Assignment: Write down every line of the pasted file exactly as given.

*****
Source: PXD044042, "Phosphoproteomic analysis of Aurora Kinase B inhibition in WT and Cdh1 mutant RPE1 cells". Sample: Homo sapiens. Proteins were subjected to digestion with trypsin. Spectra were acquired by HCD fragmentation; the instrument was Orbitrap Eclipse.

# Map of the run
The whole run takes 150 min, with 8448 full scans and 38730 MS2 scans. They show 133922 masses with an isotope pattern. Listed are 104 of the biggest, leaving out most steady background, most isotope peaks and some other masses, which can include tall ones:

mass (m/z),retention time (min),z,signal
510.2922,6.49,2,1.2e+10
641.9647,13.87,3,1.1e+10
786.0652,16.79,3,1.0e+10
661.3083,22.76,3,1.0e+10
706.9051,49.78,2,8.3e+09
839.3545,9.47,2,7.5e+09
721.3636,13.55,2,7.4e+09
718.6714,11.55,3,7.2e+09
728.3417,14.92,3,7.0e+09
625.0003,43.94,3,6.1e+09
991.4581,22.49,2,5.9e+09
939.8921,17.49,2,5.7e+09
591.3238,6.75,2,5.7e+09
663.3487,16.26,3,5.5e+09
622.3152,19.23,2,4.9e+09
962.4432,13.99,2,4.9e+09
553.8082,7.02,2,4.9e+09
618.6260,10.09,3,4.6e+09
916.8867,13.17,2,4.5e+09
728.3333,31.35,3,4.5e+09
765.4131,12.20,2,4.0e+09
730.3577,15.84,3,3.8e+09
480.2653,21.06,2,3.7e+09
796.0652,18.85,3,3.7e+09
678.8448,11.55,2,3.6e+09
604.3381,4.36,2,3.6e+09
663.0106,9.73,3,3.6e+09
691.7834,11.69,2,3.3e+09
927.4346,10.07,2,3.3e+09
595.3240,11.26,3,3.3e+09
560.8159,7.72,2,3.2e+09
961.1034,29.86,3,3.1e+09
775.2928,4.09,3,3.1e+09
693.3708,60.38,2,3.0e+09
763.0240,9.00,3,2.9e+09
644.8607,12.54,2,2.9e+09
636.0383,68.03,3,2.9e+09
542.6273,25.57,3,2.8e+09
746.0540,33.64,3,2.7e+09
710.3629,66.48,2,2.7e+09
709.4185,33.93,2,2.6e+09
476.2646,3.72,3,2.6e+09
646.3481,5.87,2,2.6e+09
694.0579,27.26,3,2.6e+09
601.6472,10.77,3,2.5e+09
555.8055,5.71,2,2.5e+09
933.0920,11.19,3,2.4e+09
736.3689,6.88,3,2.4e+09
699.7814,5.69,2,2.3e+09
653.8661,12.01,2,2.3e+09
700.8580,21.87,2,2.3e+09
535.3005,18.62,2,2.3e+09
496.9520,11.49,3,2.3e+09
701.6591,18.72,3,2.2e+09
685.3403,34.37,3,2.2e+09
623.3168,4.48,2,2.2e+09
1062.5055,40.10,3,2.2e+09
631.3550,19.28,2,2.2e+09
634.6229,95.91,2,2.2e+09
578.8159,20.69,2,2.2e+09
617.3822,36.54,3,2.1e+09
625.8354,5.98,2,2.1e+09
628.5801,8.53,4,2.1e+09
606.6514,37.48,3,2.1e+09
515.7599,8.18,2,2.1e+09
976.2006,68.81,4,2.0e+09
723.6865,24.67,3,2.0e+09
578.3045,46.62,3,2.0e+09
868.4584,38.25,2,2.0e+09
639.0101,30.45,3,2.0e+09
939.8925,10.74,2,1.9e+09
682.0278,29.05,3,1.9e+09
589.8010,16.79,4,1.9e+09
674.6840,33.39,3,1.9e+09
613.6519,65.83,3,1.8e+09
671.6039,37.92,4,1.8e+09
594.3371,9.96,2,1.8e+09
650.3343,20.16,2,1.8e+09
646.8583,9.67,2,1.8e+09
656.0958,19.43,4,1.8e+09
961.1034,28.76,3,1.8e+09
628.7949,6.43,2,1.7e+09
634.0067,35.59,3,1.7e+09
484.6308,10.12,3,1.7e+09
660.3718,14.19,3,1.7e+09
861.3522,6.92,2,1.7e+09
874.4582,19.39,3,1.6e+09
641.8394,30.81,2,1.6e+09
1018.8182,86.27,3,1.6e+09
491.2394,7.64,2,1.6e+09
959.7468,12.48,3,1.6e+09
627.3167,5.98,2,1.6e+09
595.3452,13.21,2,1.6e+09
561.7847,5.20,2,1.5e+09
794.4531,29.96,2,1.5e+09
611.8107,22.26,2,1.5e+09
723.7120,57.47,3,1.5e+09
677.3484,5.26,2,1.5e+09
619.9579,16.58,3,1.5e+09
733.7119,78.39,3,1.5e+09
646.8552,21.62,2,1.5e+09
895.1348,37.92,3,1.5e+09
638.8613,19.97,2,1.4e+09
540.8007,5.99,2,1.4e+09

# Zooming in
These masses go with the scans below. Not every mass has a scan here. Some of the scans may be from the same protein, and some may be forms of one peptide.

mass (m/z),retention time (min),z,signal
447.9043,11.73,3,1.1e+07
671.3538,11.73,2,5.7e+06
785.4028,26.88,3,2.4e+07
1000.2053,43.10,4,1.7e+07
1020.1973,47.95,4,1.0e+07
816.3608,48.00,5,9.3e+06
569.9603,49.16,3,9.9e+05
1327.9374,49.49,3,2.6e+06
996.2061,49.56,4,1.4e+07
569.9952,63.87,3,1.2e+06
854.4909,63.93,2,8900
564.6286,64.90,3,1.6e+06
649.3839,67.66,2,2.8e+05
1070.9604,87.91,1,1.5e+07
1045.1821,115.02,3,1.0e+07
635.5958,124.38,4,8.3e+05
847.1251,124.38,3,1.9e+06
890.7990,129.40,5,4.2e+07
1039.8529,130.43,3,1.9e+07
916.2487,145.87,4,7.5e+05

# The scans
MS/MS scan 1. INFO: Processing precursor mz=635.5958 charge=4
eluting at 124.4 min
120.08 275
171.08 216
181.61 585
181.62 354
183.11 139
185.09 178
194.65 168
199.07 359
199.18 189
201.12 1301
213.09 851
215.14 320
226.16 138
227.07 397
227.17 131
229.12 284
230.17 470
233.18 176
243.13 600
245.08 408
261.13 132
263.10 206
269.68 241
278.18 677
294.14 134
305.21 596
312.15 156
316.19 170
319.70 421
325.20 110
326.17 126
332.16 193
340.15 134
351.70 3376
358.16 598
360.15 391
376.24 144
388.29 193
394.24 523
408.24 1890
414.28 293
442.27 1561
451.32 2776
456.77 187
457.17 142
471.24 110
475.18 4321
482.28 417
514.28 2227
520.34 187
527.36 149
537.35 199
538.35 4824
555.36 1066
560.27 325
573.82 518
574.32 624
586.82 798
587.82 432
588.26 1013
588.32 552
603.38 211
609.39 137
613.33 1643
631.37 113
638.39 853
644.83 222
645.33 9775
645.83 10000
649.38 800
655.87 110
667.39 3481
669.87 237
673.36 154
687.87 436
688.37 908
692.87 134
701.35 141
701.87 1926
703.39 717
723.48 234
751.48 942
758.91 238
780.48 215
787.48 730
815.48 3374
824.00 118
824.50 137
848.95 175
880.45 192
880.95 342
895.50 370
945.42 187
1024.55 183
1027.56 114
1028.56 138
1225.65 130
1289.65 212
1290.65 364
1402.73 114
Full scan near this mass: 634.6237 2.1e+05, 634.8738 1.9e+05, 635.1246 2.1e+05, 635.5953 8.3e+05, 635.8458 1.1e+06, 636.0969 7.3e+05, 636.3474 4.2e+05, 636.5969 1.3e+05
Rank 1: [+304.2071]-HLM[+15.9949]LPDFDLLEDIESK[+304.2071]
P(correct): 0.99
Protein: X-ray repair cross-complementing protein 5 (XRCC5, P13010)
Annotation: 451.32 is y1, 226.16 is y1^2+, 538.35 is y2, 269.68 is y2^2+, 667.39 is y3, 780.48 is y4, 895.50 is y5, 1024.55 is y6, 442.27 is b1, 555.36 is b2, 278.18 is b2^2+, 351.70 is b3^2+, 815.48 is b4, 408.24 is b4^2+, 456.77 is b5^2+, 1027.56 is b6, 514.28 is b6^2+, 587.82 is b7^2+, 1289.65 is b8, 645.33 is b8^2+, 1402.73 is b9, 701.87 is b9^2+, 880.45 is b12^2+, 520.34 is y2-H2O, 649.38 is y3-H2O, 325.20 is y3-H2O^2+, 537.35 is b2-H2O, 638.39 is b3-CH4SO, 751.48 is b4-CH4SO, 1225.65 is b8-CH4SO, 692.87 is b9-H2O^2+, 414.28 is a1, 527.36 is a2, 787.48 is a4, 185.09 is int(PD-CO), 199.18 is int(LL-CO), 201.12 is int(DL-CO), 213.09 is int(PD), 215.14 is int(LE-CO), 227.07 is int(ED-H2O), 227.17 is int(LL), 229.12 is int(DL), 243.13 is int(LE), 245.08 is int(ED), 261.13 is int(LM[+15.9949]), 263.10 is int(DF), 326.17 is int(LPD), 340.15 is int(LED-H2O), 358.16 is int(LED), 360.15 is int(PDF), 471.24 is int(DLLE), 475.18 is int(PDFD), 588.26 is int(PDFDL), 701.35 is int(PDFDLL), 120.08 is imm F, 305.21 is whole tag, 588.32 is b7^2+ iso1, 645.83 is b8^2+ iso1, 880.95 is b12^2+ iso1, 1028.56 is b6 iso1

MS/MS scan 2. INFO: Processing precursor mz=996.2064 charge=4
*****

Source: PXD044042, "Phosphoproteomic analysis of Aurora Kinase B inhibition in WT and Cdh1 mutant RPE1 cells". Sample: Homo sapiens. Proteins were subjected to digestion with trypsin. Spectra were acquired by HCD fragmentation; the instrument was Orbitrap Eclipse.

# Map of the run
The whole run takes 150 min, with 8448 full scans and 38730 MS2 scans. They show 133922 masses with an isotope pattern. Listed are 104 of the biggest, leaving out most steady background, most isotope peaks and some other masses, which can include tall ones:

mass (m/z),retention time (min),z,signal
510.2922,6.49,2,1.2e+10
641.9647,13.87,3,1.1e+10
786.0652,16.79,3,1.0e+10
661.3083,22.76,3,1.0e+10
706.9051,49.78,2,8.3e+09
839.3545,9.47,2,7.5e+09
721.3636,13.55,2,7.4e+09
718.6714,11.55,3,7.2e+09
728.3417,14.92,3,7.0e+09
625.0003,43.94,3,6.1e+09
991.4581,22.49,2,5.9e+09
939.8921,17.49,2,5.7e+09
591.3238,6.75,2,5.7e+09
663.3487,16.26,3,5.5e+09
622.3152,19.23,2,4.9e+09
962.4432,13.99,2,4.9e+09
553.8082,7.02,2,4.9e+09
618.6260,10.09,3,4.6e+09
916.8867,13.17,2,4.5e+09
728.3333,31.35,3,4.5e+09
765.4131,12.20,2,4.0e+09
730.3577,15.84,3,3.8e+09
480.2653,21.06,2,3.7e+09
796.0652,18.85,3,3.7e+09
678.8448,11.55,2,3.6e+09
604.3381,4.36,2,3.6e+09
663.0106,9.73,3,3.6e+09
691.7834,11.69,2,3.3e+09
927.4346,10.07,2,3.3e+09
595.3240,11.26,3,3.3e+09
560.8159,7.72,2,3.2e+09
961.1034,29.86,3,3.1e+09
775.2928,4.09,3,3.1e+09
693.3708,60.38,2,3.0e+09
763.0240,9.00,3,2.9e+09
644.8607,12.54,2,2.9e+09
636.0383,68.03,3,2.9e+09
542.6273,25.57,3,2.8e+09
746.0540,33.64,3,2.7e+09
710.3629,66.48,2,2.7e+09
709.4185,33.93,2,2.6e+09
476.2646,3.72,3,2.6e+09
646.3481,5.87,2,2.6e+09
694.0579,27.26,3,2.6e+09
601.6472,10.77,3,2.5e+09
555.8055,5.71,2,2.5e+09
933.0920,11.19,3,2.4e+09
736.3689,6.88,3,2.4e+09
699.7814,5.69,2,2.3e+09
653.8661,12.01,2,2.3e+09
700.8580,21.87,2,2.3e+09
535.3005,18.62,2,2.3e+09
496.9520,11.49,3,2.3e+09
701.6591,18.72,3,2.2e+09
685.3403,34.37,3,2.2e+09
623.3168,4.48,2,2.2e+09
1062.5055,40.10,3,2.2e+09
631.3550,19.28,2,2.2e+09
634.6229,95.91,2,2.2e+09
578.8159,20.69,2,2.2e+09
617.3822,36.54,3,2.1e+09
625.8354,5.98,2,2.1e+09
628.5801,8.53,4,2.1e+09
606.6514,37.48,3,2.1e+09
515.7599,8.18,2,2.1e+09
976.2006,68.81,4,2.0e+09
723.6865,24.67,3,2.0e+09
578.3045,46.62,3,2.0e+09
868.4584,38.25,2,2.0e+09
639.0101,30.45,3,2.0e+09
939.8925,10.74,2,1.9e+09
682.0278,29.05,3,1.9e+09
589.8010,16.79,4,1.9e+09
674.6840,33.39,3,1.9e+09
613.6519,65.83,3,1.8e+09
671.6039,37.92,4,1.8e+09
594.3371,9.96,2,1.8e+09
650.3343,20.16,2,1.8e+09
646.8583,9.67,2,1.8e+09
656.0958,19.43,4,1.8e+09
961.1034,28.76,3,1.8e+09
628.7949,6.43,2,1.7e+09
634.0067,35.59,3,1.7e+09
484.6308,10.12,3,1.7e+09
660.3718,14.19,3,1.7e+09
861.3522,6.92,2,1.7e+09
874.4582,19.39,3,1.6e+09
641.8394,30.81,2,1.6e+09
1018.8182,86.27,3,1.6e+09
491.2394,7.64,2,1.6e+09
959.7468,12.48,3,1.6e+09
627.3167,5.98,2,1.6e+09
595.3452,13.21,2,1.6e+09
561.7847,5.20,2,1.5e+09
794.4531,29.96,2,1.5e+09
611.8107,22.26,2,1.5e+09
723.7120,57.47,3,1.5e+09
677.3484,5.26,2,1.5e+09
619.9579,16.58,3,1.5e+09
733.7119,78.39,3,1.5e+09
646.8552,21.62,2,1.5e+09
895.1348,37.92,3,1.5e+09
638.8613,19.97,2,1.4e+09
540.8007,5.99,2,1.4e+09

# Zooming in
These masses go with the scans below. Not every mass has a scan here. Some of the scans may be from the same protein, and some may be forms of one peptide.

mass (m/z),retention time (min),z,signal
447.9043,11.73,3,1.1e+07
671.3538,11.73,2,5.7e+06
785.4028,26.88,3,2.4e+07
1000.2053,43.10,4,1.7e+07
1020.1973,47.95,4,1.0e+07
816.3608,48.00,5,9.3e+06
569.9603,49.16,3,9.9e+05
1327.9374,49.49,3,2.6e+06
996.2061,49.56,4,1.4e+07
569.9952,63.87,3,1.2e+06
854.4909,63.93,2,8900
564.6286,64.90,3,1.6e+06
649.3839,67.66,2,2.8e+05
1070.9604,87.91,1,1.5e+07
1045.1821,115.02,3,1.0e+07
635.5958,124.38,4,8.3e+05
847.1251,124.38,3,1.9e+06
890.7990,129.40,5,4.2e+07
1039.8529,130.43,3,1.9e+07
916.2487,145.87,4,7.5e+05

# The scans
MS/MS scan 1. INFO: Processing precursor mz=635.5958 charge=4
eluting at 124.4 min
120.08 275
171.08 216
181.61 585
181.62 354
183.11 139
185.09 178
194.65 168
199.07 359
199.18 189
201.12 1301
213.09 851
215.14 320
226.16 138
227.07 397
227.17 131
229.12 284
230.17 470
233.18 176
243.13 600
245.08 408
261.13 132
263.10 206
269.68 241
278.18 677
294.14 134
305.21 596
312.15 156
316.19 170
319.70 421
325.20 110
326.17 126
332.16 193
340.15 134
351.70 3376
358.16 598
360.15 391
376.24 144
388.29 193
394.24 523
408.24 1890
414.28 293
442.27 1561
451.32 2776
456.77 187
457.17 142
471.24 110
475.18 4321
482.28 417
514.28 2227
520.34 187
527.36 149
537.35 199
538.35 4824
555.36 1066
560.27 325
573.82 518
574.32 624
586.82 798
587.82 432
588.26 1013
588.32 552
603.38 211
609.39 137
613.33 1643
631.37 113
638.39 853
644.83 222
645.33 9775
645.83 10000
649.38 800
655.87 110
667.39 3481
669.87 237
673.36 154
687.87 436
688.37 908
692.87 134
701.35 141
701.87 1926
703.39 717
723.48 234
751.48 942
758.91 238
780.48 215
787.48 730
815.48 3374
824.00 118
824.50 137
848.95 175
880.45 192
880.95 342
895.50 370
945.42 187
1024.55 183
1027.56 114
1028.56 138
1225.65 130
1289.65 212
1290.65 364
1402.73 114
Full scan near this mass: 634.6237 2.1e+05, 634.8738 1.9e+05, 635.1246 2.1e+05, 635.5953 8.3e+05, 635.8458 1.1e+06, 636.0969 7.3e+05, 636.3474 4.2e+05, 636.5969 1.3e+05
Rank 1: [+304.2071]-HLM[+15.9949]LPDFDLLEDIESK[+304.2071]
P(correct): 0.99
Protein: X-ray repair cross-complementing protein 5 (XRCC5, P13010)
Annotation: 451.32 is y1, 226.16 is y1^2+, 538.35 is y2, 269.68 is y2^2+, 667.39 is y3, 780.48 is y4, 895.50 is y5, 1024.55 is y6, 442.27 is b1, 555.36 is b2, 278.18 is b2^2+, 351.70 is b3^2+, 815.48 is b4, 408.24 is b4^2+, 456.77 is b5^2+, 1027.56 is b6, 514.28 is b6^2+, 587.82 is b7^2+, 1289.65 is b8, 645.33 is b8^2+, 1402.73 is b9, 701.87 is b9^2+, 880.45 is b12^2+, 520.34 is y2-H2O, 649.38 is y3-H2O, 325.20 is y3-H2O^2+, 537.35 is b2-H2O, 638.39 is b3-CH4SO, 751.48 is b4-CH4SO, 1225.65 is b8-CH4SO, 692.87 is b9-H2O^2+, 414.28 is a1, 527.36 is a2, 787.48 is a4, 185.09 is int(PD-CO), 199.18 is int(LL-CO), 201.12 is int(DL-CO), 213.09 is int(PD), 215.14 is int(LE-CO), 227.07 is int(ED-H2O), 227.17 is int(LL), 229.12 is int(DL), 243.13 is int(LE), 245.08 is int(ED), 261.13 is int(LM[+15.9949]), 263.10 is int(DF), 326.17 is int(LPD), 340.15 is int(LED-H2O), 358.16 is int(LED), 360.15 is int(PDF), 471.24 is int(DLLE), 475.18 is int(PDFD), 588.26 is int(PDFDL), 701.35 is int(PDFDLL), 120.08 is imm F, 305.21 is whole tag, 588.32 is b7^2+ iso1, 645.83 is b8^2+ iso1, 880.95 is b12^2+ iso1, 1028.56 is b6 iso1

MS/MS scan 2. INFO: Processing precursor mz=996.2064 charge=4